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TopFeature ArchivesArtist Hall of FameSugar Minott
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Sugar MinottText by Harry Hawks
Sugar Minott's honesty shone through in everything that he ever did and his untimely death has sent shock waves throughout the reggae world.
Sugar Minott
Real Name Lincoln Barrington Minott
Born May 25, 1956
Died Jul 10, 2010
Place of Birth Kingston Jamaica
Related Artist(s)
"I started singing when I was about twelve in an amateur talent contest near where I lived in Maxfield Park in Kingston..."

But Sugar did not remain an amateur for long and alongside Derek 'Eric Bubbles' Howard and Winston 'Tony Tuff' Morris he began his musical career as one of The African Brothers. The group did not record many records but every release was superb such as the inspirational 'Lead Us Heavenly Father' for Jimmy Radway, the beautiful 'Mystery of Nature' also known as 'Mysterious Nature' for Rupie Edwards, 'Hold Tight' for Clive Chin at Randy's(Randys), the joyous 'Party Night' for Duke Thelwell, which was a big hit when released on Dukie's, and the self produced 'Torturing' on Del Tot. After recording 'No Cup No Brock' for Studio One Sugar left the group to work with Mr Dodd(CS Dodd) as a solo artist. He had arrived at his audition with a song that fitted an existing rhythm track and Sugar felt that Coxsone was interested because "he don't have to go and make no music". He signed Sugar to a one year contract but Sugar would stay at Studio One for six years writing, singing and providing harmonies and guitar backing for other artists' recordings.

During the seventies Jamaica's top hit making producers including Joe Gibbs(Joel Gibson) & Errol Thompson as The Mighty Two, the Hookim Brothers(Joseph Hookim) at Channel One, Bunny 'Striker' Lee(Bunny Striker Lee) and Augustus Pablo had returned time and time again to adopt, adapt and update countless Treasure Isle and Studio One rhythms from the previous decade. Sugar and Mr Dodd now came with a different approach: instead of updating and re-recording the rhythms Coxsone simply dusted down and remixed his original tapes while Sugar sang brand new songs over them.

A precocious and extremely talented singer and songwriter Sugar's ability to write new songs to fit over classic rhythm tracks that "sat down 'pon the rhythm like he was sitting in an armchair" was unerring; his compositions sounded as if they had been written expressly for the vintage rhythms. Among his early successes was his masterful adaptation of the Leroy & Rocky's 'Love Me Girl' entitled 'Wrong Doers' credited to Lincoln Minott and he continued to cut numerous singles at Brentford Road. His debut 1978 long player 'Live Loving', one of the few Studio One albums to be released in the UK through Peckings Studio One shop in London's Shepherds Bush, "sold like a forty five" made his name and established his reputation forever. Suddenly Sugar Minott seven inch Studio One singles were everywhere, not just in the handful of reggae specialist shops that sold 'oldies', and they sold better than most new records. His 1979 update of The Tennors' 'Pressure & Slide' which he transformed into a ganja anthem 'Oh Mr DC' was a massive hit. It is also credited as one of the first Scientist mixes. 'Vanity' an update to Alton Ellis' 'I’m Just A Guy' and 'Give Me Jah Jah', another update to another Alton Ellis classic 'Breaking Up', became better known than the original hit versions. A further half dozen songs were rapidly assembled for the 'Sugar Minott Showcase' album where Sugar's songs were successfully segued into instrumental and dubbed versions of the rhythms.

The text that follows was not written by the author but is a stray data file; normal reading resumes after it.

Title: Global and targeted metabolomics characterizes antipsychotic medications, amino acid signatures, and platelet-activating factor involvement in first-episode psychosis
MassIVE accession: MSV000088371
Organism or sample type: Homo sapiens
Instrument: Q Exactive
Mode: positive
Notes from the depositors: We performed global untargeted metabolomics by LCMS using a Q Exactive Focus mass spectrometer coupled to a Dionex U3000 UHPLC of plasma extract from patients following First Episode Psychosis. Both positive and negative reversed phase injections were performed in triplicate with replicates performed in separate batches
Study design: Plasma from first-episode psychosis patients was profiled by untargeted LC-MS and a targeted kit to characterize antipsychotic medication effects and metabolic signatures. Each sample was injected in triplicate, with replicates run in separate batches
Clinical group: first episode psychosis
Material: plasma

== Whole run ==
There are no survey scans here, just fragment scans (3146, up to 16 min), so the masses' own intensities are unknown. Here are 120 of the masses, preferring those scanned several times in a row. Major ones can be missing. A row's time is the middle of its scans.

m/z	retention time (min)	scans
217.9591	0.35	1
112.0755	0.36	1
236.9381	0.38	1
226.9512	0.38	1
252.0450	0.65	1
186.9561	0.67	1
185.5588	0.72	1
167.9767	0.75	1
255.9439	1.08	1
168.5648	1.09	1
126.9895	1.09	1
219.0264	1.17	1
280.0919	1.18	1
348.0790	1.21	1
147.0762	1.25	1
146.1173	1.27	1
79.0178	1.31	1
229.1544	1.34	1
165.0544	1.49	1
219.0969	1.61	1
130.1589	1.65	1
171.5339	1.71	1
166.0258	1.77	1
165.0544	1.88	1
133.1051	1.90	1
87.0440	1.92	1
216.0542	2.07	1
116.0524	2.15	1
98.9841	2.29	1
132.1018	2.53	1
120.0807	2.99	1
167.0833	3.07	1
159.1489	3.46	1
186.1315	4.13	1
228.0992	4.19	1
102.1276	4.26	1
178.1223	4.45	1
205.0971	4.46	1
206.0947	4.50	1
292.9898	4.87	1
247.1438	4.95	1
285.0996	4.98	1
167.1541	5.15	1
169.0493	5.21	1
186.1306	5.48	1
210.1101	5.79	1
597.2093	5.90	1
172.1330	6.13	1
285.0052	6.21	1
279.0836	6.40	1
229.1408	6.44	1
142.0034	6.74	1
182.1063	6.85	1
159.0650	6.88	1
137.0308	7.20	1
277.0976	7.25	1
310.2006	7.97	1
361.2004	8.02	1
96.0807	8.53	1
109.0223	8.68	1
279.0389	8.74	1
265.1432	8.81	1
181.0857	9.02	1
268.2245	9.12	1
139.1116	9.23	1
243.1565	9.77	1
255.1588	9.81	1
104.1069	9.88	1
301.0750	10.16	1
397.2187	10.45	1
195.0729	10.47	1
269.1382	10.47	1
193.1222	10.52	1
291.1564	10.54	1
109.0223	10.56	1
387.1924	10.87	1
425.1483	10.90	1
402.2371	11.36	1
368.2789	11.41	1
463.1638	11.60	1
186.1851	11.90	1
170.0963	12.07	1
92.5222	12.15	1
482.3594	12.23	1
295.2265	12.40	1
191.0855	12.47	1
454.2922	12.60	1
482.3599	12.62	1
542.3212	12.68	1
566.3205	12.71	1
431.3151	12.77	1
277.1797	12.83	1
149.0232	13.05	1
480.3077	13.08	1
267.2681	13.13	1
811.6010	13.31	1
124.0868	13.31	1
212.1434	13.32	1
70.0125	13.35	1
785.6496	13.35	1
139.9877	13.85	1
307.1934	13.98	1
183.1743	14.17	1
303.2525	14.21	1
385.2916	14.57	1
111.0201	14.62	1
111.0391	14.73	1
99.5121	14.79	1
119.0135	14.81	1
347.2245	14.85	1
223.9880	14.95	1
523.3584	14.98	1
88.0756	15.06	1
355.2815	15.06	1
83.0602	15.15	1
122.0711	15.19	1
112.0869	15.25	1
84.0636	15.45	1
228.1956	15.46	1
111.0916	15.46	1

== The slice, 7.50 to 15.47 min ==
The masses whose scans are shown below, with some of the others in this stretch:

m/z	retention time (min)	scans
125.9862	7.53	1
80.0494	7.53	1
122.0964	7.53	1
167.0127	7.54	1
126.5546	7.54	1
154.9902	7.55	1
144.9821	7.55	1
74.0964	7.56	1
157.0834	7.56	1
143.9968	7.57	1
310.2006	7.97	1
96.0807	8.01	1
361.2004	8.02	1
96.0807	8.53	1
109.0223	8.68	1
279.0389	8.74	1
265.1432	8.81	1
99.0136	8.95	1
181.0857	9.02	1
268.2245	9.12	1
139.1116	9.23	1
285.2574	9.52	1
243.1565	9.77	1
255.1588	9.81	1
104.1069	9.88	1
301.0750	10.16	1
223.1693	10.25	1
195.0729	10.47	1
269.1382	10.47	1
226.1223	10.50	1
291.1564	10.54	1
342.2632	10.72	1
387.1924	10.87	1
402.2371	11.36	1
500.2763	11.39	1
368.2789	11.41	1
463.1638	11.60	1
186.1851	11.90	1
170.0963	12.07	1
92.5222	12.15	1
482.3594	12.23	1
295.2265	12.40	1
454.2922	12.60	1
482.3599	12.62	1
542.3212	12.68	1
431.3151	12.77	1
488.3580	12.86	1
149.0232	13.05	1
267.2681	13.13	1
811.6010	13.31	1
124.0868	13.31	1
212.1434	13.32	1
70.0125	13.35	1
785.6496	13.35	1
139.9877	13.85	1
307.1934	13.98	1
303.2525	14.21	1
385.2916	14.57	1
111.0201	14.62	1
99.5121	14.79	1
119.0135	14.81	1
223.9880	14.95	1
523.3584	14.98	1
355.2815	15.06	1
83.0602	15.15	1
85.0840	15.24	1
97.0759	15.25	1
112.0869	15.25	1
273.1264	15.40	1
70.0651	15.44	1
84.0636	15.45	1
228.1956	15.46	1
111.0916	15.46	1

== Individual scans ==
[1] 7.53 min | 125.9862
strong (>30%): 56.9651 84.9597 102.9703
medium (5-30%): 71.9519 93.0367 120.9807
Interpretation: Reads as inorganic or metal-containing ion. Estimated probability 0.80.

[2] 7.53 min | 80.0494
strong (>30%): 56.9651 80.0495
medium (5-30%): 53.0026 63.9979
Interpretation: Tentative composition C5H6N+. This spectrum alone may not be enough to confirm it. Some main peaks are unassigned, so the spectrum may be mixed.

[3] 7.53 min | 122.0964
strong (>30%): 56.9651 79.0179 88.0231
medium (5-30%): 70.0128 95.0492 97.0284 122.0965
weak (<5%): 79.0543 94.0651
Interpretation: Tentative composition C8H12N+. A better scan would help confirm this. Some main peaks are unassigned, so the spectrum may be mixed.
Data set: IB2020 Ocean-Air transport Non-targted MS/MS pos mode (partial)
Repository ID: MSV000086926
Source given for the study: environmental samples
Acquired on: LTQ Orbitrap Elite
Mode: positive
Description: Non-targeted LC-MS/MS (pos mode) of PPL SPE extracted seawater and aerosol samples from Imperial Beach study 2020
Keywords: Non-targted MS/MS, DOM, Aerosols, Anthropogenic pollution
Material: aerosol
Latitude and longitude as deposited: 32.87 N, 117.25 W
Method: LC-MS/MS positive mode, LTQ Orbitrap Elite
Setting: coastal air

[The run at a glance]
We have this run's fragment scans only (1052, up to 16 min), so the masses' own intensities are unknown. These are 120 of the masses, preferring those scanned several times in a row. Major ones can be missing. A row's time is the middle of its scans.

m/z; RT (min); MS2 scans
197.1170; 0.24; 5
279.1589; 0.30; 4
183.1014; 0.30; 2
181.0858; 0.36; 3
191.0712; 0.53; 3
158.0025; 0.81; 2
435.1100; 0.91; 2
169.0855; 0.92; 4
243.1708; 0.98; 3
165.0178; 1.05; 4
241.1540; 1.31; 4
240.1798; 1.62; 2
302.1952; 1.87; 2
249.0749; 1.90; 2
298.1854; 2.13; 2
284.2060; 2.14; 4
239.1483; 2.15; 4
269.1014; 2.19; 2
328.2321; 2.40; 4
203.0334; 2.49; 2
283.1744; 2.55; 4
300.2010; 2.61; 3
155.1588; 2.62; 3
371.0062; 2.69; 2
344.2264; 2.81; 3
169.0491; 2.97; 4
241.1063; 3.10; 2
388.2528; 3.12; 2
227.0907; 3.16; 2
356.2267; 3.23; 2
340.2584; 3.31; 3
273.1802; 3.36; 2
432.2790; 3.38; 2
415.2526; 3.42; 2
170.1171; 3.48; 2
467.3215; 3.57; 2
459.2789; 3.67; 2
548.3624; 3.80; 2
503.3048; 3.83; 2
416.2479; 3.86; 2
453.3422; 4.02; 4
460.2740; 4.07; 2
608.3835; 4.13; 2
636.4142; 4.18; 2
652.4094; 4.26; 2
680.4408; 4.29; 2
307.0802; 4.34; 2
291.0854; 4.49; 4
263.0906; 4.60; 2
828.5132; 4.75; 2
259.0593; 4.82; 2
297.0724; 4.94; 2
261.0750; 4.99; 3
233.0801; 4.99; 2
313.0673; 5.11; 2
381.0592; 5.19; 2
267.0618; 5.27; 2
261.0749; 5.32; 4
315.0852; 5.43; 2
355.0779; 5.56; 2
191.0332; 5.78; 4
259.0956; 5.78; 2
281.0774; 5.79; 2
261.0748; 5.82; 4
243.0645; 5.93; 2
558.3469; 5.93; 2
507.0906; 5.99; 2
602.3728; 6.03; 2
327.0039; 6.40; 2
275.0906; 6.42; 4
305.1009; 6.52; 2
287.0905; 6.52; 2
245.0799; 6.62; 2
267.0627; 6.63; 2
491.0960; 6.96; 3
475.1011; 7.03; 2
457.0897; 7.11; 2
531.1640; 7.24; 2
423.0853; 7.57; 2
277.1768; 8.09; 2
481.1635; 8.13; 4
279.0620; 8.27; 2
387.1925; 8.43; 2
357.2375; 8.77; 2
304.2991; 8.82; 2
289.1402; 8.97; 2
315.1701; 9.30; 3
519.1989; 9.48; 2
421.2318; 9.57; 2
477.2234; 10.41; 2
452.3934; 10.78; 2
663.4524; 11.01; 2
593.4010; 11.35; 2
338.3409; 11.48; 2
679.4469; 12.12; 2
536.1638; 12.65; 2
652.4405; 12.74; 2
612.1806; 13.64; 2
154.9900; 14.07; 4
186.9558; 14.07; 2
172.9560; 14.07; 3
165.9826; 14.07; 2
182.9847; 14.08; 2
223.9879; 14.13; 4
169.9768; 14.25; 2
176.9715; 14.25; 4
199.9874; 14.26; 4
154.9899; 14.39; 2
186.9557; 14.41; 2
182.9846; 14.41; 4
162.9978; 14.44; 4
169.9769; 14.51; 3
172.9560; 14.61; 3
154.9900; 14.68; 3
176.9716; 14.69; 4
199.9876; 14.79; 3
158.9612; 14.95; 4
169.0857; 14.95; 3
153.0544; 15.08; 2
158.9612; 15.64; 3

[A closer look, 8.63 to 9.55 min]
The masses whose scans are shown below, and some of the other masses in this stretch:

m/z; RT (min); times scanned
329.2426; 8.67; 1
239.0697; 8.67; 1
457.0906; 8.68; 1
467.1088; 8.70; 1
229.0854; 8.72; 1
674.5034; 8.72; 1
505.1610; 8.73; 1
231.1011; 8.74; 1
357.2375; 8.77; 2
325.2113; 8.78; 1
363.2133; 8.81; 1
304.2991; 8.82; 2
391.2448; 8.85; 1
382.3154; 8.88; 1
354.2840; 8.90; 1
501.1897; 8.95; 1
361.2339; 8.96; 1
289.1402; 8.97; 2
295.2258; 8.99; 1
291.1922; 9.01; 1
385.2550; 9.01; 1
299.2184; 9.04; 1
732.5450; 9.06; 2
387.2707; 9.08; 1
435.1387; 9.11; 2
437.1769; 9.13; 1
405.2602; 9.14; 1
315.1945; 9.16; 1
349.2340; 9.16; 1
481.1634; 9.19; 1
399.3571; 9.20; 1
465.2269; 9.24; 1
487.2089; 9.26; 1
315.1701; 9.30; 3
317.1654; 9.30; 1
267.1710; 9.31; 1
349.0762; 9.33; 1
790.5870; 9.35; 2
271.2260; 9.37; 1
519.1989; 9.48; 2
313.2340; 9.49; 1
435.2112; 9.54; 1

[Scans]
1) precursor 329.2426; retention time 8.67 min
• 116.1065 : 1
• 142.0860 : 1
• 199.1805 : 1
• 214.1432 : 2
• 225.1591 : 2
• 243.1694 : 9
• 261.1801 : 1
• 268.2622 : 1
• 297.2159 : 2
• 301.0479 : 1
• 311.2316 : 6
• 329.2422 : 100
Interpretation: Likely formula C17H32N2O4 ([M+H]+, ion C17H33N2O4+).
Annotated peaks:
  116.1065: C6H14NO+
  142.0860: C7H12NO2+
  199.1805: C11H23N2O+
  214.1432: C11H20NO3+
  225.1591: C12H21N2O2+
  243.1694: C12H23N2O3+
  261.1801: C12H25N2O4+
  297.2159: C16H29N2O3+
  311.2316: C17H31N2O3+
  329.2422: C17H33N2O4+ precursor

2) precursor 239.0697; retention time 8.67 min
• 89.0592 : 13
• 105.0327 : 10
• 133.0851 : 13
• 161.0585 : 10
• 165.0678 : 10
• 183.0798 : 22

It was largely due to the impact of Sugar's 'Live Loving' album that Studio One now began to enjoy a well deserved and long anticipated renaissance. Johnny Osbourne's 'Truth And Rights' and Freddie McGregor's 'Bobby Bobylon' albums completed a trio of long players that laid down a template that the remainder of the reggae business would adhere to for the next two years.